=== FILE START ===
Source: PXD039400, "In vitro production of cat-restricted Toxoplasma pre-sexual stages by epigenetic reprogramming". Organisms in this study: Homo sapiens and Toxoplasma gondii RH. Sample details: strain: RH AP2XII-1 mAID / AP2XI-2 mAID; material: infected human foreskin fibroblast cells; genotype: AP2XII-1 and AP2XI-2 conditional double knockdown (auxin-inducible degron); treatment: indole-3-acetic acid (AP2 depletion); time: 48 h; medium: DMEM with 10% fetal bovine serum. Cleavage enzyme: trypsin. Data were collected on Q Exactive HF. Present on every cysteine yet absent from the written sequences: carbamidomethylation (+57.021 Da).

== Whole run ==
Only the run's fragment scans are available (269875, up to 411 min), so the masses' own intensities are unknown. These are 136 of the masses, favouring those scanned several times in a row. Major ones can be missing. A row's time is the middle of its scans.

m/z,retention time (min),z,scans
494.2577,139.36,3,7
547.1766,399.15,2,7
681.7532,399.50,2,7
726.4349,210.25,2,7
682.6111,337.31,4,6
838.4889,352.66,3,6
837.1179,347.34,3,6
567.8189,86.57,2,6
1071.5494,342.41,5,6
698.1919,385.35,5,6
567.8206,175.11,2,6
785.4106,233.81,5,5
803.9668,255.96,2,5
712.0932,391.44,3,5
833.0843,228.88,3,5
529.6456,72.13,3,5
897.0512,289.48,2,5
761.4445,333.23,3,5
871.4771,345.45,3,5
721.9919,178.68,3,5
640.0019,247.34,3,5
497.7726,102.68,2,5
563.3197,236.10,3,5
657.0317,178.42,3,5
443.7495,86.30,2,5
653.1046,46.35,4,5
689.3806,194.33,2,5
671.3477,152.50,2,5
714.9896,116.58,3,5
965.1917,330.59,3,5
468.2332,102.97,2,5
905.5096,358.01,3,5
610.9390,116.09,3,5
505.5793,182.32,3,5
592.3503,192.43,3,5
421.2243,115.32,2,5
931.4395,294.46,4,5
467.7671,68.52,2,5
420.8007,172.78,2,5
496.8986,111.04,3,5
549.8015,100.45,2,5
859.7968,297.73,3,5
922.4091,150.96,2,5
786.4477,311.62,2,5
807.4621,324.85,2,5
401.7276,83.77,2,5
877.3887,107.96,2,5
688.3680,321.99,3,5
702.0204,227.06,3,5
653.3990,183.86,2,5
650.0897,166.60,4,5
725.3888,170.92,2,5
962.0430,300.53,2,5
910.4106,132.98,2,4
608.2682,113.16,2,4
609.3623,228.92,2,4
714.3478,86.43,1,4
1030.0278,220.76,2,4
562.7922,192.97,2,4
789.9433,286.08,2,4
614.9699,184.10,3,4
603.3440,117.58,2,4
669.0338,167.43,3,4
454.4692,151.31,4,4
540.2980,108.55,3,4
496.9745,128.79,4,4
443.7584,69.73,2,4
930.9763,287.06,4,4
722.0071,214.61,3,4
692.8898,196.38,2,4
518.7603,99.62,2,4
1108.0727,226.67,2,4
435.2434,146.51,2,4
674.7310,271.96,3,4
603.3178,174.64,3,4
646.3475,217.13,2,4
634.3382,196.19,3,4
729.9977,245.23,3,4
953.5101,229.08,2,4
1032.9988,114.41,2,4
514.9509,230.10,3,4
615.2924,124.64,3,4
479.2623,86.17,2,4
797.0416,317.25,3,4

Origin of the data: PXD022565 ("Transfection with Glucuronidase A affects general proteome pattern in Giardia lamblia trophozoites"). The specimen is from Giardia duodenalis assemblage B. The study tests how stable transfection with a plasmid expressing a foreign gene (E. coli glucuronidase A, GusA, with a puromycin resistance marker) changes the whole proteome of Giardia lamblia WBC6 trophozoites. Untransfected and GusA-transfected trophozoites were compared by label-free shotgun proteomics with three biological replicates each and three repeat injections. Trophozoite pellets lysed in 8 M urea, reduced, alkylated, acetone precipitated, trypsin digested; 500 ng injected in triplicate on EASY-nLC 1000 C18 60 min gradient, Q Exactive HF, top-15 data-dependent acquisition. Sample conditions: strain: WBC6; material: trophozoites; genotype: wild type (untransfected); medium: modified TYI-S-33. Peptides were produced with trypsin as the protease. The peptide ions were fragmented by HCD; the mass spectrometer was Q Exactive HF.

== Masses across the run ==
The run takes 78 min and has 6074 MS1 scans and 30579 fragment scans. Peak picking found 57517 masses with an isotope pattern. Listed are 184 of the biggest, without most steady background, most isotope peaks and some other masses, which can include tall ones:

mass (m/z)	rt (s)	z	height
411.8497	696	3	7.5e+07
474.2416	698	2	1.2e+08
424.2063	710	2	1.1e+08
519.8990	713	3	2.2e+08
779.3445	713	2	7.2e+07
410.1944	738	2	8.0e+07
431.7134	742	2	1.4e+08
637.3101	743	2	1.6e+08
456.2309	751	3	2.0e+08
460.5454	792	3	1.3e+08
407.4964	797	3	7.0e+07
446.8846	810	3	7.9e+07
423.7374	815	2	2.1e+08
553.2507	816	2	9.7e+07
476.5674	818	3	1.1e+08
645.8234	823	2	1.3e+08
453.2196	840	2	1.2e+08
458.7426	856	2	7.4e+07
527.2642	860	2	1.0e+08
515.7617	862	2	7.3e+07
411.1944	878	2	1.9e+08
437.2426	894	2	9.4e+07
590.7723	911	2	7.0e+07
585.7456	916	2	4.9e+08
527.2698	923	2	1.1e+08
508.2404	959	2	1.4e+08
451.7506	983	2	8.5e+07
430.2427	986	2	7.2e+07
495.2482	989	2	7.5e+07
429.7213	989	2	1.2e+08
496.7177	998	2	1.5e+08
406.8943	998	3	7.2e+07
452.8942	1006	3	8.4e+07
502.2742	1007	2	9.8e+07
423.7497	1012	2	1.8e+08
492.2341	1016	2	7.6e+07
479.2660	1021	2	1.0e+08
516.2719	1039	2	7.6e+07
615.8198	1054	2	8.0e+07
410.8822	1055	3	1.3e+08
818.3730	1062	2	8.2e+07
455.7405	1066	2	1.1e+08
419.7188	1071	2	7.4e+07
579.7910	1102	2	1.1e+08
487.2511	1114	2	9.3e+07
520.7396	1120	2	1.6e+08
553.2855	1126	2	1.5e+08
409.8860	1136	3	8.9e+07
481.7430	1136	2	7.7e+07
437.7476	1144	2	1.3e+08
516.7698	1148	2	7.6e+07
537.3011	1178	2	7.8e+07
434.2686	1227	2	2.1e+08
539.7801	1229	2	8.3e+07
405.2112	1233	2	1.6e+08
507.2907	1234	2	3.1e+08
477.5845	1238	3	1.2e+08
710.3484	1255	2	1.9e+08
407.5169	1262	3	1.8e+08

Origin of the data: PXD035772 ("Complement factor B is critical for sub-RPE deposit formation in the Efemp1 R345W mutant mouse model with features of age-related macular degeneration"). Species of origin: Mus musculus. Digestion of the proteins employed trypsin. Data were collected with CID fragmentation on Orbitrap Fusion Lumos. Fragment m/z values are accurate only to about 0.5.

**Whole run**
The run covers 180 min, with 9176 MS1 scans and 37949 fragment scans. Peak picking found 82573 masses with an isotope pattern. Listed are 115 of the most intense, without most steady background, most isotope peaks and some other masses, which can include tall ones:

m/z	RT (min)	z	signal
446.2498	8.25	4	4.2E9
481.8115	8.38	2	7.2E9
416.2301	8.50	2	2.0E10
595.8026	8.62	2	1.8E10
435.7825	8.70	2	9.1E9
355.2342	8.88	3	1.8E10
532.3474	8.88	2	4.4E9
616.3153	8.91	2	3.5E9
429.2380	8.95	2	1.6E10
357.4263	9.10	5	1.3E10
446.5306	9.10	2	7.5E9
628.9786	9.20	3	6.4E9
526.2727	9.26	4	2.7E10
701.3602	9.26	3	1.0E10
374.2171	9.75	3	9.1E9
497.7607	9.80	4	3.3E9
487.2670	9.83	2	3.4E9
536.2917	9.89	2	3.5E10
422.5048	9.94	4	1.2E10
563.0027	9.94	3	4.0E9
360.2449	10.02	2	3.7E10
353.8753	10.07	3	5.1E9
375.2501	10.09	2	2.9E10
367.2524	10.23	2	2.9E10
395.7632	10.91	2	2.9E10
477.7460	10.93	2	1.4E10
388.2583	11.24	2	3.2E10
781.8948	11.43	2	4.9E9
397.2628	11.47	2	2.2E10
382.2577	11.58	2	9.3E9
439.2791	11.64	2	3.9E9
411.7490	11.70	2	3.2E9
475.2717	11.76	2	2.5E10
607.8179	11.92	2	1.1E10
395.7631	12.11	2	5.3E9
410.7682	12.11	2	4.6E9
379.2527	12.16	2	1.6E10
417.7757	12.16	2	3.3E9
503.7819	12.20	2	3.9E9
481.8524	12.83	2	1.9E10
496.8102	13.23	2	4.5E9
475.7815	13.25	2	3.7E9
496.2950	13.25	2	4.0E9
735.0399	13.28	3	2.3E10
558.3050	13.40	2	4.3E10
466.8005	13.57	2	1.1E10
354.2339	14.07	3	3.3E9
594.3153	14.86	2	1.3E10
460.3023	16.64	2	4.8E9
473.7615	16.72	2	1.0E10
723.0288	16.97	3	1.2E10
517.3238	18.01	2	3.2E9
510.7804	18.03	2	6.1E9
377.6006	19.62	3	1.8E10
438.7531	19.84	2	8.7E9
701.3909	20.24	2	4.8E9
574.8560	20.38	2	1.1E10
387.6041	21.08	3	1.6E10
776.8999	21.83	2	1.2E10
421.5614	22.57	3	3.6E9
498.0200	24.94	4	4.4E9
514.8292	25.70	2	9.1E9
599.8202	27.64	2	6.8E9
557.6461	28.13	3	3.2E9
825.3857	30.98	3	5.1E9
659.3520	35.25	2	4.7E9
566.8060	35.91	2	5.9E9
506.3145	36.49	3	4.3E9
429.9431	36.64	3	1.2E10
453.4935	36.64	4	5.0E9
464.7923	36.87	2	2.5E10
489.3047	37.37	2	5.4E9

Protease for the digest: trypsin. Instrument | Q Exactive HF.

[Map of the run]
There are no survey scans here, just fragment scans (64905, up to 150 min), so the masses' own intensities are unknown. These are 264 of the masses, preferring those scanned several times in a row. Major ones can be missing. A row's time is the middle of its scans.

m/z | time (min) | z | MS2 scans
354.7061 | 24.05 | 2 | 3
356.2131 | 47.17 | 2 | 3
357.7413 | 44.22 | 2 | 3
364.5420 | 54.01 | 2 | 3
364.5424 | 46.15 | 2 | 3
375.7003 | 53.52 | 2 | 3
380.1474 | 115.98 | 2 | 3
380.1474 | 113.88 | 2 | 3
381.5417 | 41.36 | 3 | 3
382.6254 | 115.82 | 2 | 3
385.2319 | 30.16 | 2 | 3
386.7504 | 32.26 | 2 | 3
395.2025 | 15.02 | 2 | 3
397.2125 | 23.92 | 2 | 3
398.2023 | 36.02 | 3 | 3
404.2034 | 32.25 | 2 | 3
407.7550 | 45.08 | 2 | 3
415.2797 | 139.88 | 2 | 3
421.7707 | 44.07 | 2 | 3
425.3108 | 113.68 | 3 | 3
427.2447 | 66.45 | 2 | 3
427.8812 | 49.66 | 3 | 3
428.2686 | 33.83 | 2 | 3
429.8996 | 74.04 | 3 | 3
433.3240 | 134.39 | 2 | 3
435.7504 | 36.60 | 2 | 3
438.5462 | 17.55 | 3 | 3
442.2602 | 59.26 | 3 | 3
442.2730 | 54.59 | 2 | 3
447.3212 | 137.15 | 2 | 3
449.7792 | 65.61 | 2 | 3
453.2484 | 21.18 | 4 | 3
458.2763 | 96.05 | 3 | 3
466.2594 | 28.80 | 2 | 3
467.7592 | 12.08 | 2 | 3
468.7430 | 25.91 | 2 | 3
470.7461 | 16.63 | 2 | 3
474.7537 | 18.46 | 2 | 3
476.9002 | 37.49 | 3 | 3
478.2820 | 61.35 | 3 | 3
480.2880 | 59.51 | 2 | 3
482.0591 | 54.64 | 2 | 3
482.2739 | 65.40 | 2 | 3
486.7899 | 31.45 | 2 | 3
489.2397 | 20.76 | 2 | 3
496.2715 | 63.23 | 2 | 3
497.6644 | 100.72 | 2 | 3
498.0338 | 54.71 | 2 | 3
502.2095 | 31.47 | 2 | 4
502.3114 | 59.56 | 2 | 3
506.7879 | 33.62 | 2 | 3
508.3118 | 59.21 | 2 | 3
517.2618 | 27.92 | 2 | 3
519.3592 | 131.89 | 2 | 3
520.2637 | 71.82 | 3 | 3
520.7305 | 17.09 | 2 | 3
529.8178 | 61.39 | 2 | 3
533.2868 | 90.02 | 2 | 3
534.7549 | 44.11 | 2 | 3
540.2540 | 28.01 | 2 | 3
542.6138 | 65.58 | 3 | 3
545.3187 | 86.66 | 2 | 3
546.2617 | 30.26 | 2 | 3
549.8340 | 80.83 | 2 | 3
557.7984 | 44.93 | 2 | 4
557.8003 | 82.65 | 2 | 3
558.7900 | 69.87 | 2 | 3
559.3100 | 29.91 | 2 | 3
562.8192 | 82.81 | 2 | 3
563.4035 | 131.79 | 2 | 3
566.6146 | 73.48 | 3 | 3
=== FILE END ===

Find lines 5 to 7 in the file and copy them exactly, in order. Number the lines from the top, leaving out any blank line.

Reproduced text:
494.2577,139.36,3,7
547.1766,399.15,2,7
681.7532,399.50,2,7